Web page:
Newly unsealed court documents indicate that the Department of Justice requisitioned the records of three Washington Post reporters in an attempt to identify the source of information about conversations between the Trump campaign and the Russian ambassador, reports the New York Times. The three reporters had written articles on conversations between Jared Kushner and Russian ambassador Sergey Kislyak, conversations between Jeff Sessions and Kislyak, and the Obama administration’s struggles with Russian election interference. The request, made a day before former Attorney General William Barr left office, also suggests the Justice Department may have felt that someone in Congress had communicated the details of Kislyak’s conversations with the press.
Four Iranian intelligence agents allegedly plotted to kidnap Iranian American dissident journalist Masih Alinejad from her home in Brooklyn, according to the Washington Post. In an unsealed indictment, the Justice Department stated that the agents first attempted to lure Alinejad to a country where abducting her would be easier. When that plan failed, the group conspired to take her from her U.S. home back to Iran via a maritime evacuation. Although the indictment did not name her, Alinejad confirmed herself as the intended target on Twitter. She posted, “I am grateful to FBI for foiling the Islamic Republic of Iran’s Intelligence Ministry’s plot to kidnap me. This plot was orchestrated under Rouhani.” The four agents were charged in a federal court in Manhattan.
The United Arab Emirates officially opened an embassy in Tel Aviv, according to Deutsche Welle. The UAE is now the third majority Arab nation to establish full diplomatic ties with Israel. The embassy is housed in the same building as Israel’s stock exchange, suggesting the UAE’s desire to continue to improve economic relations. Two weeks ago Israel opened its own embassy in Abu Dhabi. Newly appointed Israeli president Isaac Herzog said the embassies are “an important milestone in our shared journey toward a future of peace, prosperity and security for the Middle East.”
The Taliban reportedly raised their flag over a border crossing between Afghanistan and Pakistan in the town of Spin Boldak, claiming control of it, writes the BBC. Videos and photos on social media show the flag flying over the border crossing and Taliban militants speaking to Pakistani border guards, though Afghan officials deny that the government has lost control of the post. The Spin Boldak border crossing links the Afghan city of Kandahar to Pakistani ports. Control of the crossing would allow the Taliban direct access to Pakistan and significant customs revenue.
One man has died and more than 140 have been arrested or reported missing after protests across Cuba that erupted over the weekend, reports the BBC. Diubis Laurencio Tejeda died in a suburb of Havana during a confrontation between police and protestors. Cuba’s interior ministry said Tejeda was part of a group that attacked a government facility, but eyewitnesses reported that security forces attacked the protestors. The death comes after multiple days of protests that began in San Antonio de los Baños and have since spread throughout the country.
The European Commission, the EU’s executive branch, proposed major economic reforms on Wednesday to combat climate change, reports the Wall Street Journal. The plan would impose sustainability requirements on households, vehicles and industry, in addition to importing levies based on greenhouse gas emissions involved in the production of a good. EU governments and the EU’s parliament will have to negotiate the details of the proposal before it can be approved and entered into law.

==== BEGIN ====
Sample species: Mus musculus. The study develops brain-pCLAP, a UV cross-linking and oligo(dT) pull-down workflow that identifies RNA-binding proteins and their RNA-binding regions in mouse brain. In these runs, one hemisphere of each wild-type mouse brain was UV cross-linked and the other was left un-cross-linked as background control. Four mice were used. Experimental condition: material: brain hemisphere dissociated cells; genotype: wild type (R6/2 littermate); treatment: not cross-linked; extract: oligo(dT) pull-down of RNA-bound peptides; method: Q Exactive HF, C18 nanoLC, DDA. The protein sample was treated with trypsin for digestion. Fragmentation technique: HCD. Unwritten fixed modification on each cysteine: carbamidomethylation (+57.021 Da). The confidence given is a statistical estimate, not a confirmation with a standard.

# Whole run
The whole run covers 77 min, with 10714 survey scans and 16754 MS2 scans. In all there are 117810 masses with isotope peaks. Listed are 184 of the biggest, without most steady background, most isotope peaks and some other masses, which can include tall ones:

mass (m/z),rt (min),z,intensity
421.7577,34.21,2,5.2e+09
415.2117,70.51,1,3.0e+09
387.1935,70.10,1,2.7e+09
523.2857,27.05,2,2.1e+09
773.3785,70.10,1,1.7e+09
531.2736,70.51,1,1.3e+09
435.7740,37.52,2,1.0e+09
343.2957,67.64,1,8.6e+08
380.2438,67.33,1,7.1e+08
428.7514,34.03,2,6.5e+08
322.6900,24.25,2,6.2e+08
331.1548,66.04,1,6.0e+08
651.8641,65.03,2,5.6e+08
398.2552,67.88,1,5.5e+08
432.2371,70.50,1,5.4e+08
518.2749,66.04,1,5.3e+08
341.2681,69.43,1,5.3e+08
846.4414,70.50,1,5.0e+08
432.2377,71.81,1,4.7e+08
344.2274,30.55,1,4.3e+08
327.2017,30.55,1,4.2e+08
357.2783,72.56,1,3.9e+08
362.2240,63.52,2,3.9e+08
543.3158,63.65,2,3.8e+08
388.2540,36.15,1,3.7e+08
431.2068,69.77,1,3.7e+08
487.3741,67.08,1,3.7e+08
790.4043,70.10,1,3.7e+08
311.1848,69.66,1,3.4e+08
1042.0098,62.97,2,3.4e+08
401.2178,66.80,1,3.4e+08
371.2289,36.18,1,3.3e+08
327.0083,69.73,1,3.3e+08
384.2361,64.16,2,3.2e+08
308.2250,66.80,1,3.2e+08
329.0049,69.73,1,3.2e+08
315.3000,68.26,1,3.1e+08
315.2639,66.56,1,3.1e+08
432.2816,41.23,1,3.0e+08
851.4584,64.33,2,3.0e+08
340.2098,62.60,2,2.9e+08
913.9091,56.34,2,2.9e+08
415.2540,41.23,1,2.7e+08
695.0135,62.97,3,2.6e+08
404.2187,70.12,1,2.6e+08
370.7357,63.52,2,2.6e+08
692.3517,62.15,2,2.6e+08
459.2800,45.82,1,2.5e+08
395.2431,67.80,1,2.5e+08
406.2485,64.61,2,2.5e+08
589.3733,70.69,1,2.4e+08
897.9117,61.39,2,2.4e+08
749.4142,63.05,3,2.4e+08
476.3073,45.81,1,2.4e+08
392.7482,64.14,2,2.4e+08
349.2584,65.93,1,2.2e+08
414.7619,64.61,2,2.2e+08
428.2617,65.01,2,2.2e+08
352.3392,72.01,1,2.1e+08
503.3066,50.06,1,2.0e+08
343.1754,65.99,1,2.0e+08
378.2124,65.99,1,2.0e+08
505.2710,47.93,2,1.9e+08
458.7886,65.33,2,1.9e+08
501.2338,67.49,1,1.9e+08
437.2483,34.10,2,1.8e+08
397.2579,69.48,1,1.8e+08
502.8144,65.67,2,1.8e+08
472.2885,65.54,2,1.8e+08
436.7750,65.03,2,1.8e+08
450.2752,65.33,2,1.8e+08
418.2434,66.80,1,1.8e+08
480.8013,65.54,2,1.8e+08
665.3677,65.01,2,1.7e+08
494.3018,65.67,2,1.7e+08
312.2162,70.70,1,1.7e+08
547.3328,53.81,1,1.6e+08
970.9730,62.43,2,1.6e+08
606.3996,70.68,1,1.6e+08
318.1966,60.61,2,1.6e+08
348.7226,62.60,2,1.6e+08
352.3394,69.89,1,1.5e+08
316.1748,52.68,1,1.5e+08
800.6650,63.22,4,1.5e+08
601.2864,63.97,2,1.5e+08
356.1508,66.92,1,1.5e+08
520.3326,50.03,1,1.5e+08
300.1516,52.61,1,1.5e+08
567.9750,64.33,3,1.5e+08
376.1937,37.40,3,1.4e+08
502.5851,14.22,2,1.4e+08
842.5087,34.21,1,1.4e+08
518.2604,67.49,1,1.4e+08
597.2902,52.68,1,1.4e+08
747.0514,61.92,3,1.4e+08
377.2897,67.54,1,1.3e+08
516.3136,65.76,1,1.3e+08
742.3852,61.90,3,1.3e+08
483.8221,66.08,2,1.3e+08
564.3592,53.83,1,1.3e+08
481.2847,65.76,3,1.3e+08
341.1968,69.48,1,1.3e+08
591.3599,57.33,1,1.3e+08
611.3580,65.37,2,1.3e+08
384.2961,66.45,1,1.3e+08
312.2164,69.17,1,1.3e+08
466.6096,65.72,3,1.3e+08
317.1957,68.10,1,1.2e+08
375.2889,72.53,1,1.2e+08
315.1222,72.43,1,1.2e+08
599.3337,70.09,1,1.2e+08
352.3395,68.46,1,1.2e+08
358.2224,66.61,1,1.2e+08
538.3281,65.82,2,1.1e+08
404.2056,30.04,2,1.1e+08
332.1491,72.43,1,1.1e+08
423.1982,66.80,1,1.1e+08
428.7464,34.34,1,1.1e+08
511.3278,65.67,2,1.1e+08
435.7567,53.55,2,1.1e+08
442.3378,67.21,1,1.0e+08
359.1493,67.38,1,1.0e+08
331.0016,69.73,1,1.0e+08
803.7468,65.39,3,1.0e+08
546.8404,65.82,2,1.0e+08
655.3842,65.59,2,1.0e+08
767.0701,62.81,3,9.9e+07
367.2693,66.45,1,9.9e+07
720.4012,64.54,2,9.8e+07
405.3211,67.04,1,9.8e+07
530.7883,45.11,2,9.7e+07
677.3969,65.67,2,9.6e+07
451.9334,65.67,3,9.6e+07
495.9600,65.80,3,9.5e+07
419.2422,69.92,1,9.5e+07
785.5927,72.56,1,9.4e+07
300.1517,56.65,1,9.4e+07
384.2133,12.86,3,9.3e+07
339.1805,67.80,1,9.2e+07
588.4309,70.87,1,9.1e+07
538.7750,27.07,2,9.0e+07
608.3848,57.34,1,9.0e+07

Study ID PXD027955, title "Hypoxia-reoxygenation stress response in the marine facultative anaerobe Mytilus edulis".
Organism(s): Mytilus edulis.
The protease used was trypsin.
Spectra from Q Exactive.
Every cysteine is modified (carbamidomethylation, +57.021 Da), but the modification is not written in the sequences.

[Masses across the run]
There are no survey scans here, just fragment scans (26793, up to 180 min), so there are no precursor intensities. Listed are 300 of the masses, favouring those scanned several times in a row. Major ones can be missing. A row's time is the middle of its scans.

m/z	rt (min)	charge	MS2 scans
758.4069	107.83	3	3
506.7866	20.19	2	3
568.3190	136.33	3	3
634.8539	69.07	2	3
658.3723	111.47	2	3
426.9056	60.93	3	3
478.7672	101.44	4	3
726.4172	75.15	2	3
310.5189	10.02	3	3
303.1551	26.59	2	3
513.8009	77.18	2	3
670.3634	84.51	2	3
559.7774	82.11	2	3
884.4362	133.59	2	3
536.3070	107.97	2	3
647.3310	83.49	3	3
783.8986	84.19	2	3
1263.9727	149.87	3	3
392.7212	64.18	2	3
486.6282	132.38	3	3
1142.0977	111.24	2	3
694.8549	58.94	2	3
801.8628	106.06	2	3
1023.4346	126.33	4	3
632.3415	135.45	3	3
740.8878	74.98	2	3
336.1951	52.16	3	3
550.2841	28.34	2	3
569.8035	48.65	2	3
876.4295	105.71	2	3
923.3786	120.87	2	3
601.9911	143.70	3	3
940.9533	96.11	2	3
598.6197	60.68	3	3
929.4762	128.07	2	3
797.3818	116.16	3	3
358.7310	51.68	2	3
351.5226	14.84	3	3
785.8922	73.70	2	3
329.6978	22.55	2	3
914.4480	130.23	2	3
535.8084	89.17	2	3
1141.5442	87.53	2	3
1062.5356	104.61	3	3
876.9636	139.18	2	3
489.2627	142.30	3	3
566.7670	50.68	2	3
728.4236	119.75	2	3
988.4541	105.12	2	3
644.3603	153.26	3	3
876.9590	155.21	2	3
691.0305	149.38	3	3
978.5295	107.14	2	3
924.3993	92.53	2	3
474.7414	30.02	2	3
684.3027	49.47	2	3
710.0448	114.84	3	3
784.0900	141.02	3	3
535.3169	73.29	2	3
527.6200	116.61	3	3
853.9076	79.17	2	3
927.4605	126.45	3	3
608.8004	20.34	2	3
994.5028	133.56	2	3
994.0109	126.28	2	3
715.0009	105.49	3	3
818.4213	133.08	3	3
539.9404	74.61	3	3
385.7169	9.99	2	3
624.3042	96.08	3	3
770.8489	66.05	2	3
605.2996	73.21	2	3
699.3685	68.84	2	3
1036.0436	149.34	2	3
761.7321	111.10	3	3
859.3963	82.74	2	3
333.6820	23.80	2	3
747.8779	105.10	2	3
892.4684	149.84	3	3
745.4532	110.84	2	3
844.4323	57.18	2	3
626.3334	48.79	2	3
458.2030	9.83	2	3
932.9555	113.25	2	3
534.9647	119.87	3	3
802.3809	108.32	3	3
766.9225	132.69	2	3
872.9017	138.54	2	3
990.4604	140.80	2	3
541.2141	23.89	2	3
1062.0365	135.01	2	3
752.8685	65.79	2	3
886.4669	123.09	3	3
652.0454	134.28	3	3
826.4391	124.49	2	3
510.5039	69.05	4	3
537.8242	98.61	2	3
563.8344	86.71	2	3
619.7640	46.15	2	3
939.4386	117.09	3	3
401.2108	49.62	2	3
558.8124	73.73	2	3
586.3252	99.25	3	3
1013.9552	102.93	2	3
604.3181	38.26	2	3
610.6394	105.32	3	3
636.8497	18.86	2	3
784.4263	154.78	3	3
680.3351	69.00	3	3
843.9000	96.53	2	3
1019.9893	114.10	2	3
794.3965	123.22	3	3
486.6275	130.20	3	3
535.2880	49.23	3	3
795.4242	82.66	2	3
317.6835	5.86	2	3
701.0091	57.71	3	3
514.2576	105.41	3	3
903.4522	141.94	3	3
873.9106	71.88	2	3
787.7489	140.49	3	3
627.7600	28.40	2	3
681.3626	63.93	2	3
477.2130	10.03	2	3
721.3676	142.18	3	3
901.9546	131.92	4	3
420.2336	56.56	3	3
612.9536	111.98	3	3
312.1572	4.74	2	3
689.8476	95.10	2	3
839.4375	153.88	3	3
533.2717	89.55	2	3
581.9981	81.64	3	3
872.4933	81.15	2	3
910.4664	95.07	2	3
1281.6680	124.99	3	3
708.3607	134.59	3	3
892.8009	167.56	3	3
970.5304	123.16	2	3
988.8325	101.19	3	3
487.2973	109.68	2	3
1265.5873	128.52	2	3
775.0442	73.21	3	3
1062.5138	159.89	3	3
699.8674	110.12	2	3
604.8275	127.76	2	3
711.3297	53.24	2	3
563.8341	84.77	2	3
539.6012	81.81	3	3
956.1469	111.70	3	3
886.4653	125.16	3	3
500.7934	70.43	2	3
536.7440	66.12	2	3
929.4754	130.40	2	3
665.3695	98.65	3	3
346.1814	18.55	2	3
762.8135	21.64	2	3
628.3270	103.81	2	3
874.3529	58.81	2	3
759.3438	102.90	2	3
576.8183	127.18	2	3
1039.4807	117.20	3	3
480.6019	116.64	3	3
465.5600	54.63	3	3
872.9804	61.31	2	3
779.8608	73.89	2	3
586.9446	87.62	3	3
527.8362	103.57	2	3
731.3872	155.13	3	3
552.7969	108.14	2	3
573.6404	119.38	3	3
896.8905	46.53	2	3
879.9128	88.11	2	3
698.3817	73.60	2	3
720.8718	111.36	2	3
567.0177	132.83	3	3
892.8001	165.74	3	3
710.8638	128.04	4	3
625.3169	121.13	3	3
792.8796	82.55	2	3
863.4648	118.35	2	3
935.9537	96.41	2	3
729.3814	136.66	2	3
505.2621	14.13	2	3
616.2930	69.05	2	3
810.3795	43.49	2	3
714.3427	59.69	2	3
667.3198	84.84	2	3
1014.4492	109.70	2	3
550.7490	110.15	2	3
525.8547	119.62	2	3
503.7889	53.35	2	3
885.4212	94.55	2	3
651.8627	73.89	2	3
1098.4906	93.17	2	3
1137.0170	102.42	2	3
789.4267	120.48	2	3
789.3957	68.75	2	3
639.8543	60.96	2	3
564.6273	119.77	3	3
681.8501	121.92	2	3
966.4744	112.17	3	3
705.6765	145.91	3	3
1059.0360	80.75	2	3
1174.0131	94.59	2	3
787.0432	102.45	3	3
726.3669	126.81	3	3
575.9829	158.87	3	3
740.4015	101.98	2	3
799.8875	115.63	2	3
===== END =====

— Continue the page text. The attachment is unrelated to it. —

Saudi Arabia and the United Arab Emirates have reached an agreement in a standoff over crude output from OPEC and its allies, according to Al Jazeera. The group known as OPEC+ was split on the issue of allowing the UAE to produce an extra 2 million barrels per day to lower oil prices. Crude prices have recently risen to their highest levels in two and a half years as some economies’ relaxing coronavirus restrictions have led to increased demand for energy. Since the compromise between major OPEC producers was first reported, the global benchmark Brent crude fell by roughly $1 towards $75 per barrel.
ICYMI: Yesterday on Lawfare
Jen Patja Howell shared an episode of the Lawfare Podcast in which Executive Editor Scott Anderson spoke with Robert Fatton, Jr., a professor at the University of Virginia, to discuss the implications of the assassination of Jovenel Moïse, the president of Haiti.
Mary Brooks and Paul Rosenzweig explained the potential of prediction markets and how they can enhance decision making.
Stewart Baker shared an episode of the Cyberlaw Podcast discussing the Biden administration’s options for responding to Russian ransomware attacks; the Biden administration actions targeting anti-competitive big tech practices; former President Trump’s class action suits against Twitter, Facebook and Google; and more.
Christiana Wayne announced this week’s Lawfare Live, during which Editor in Chief Benjamin Wittes will speak with Anderson about the U.S. withdrawal from Afghanistan and the similarities to the U.S. withdrawal from Iraq.
Bobby Chesney and Steve Vladeck shared the latest episode of the National Security Law Podcast, in which they discussed the end of Gen. Mark Martins’ tenure as chief prosecutor of military commissions, the al-Hela litigation and the debate over whether the Due Process Clause applies to Guantanamo detainees, and other topics.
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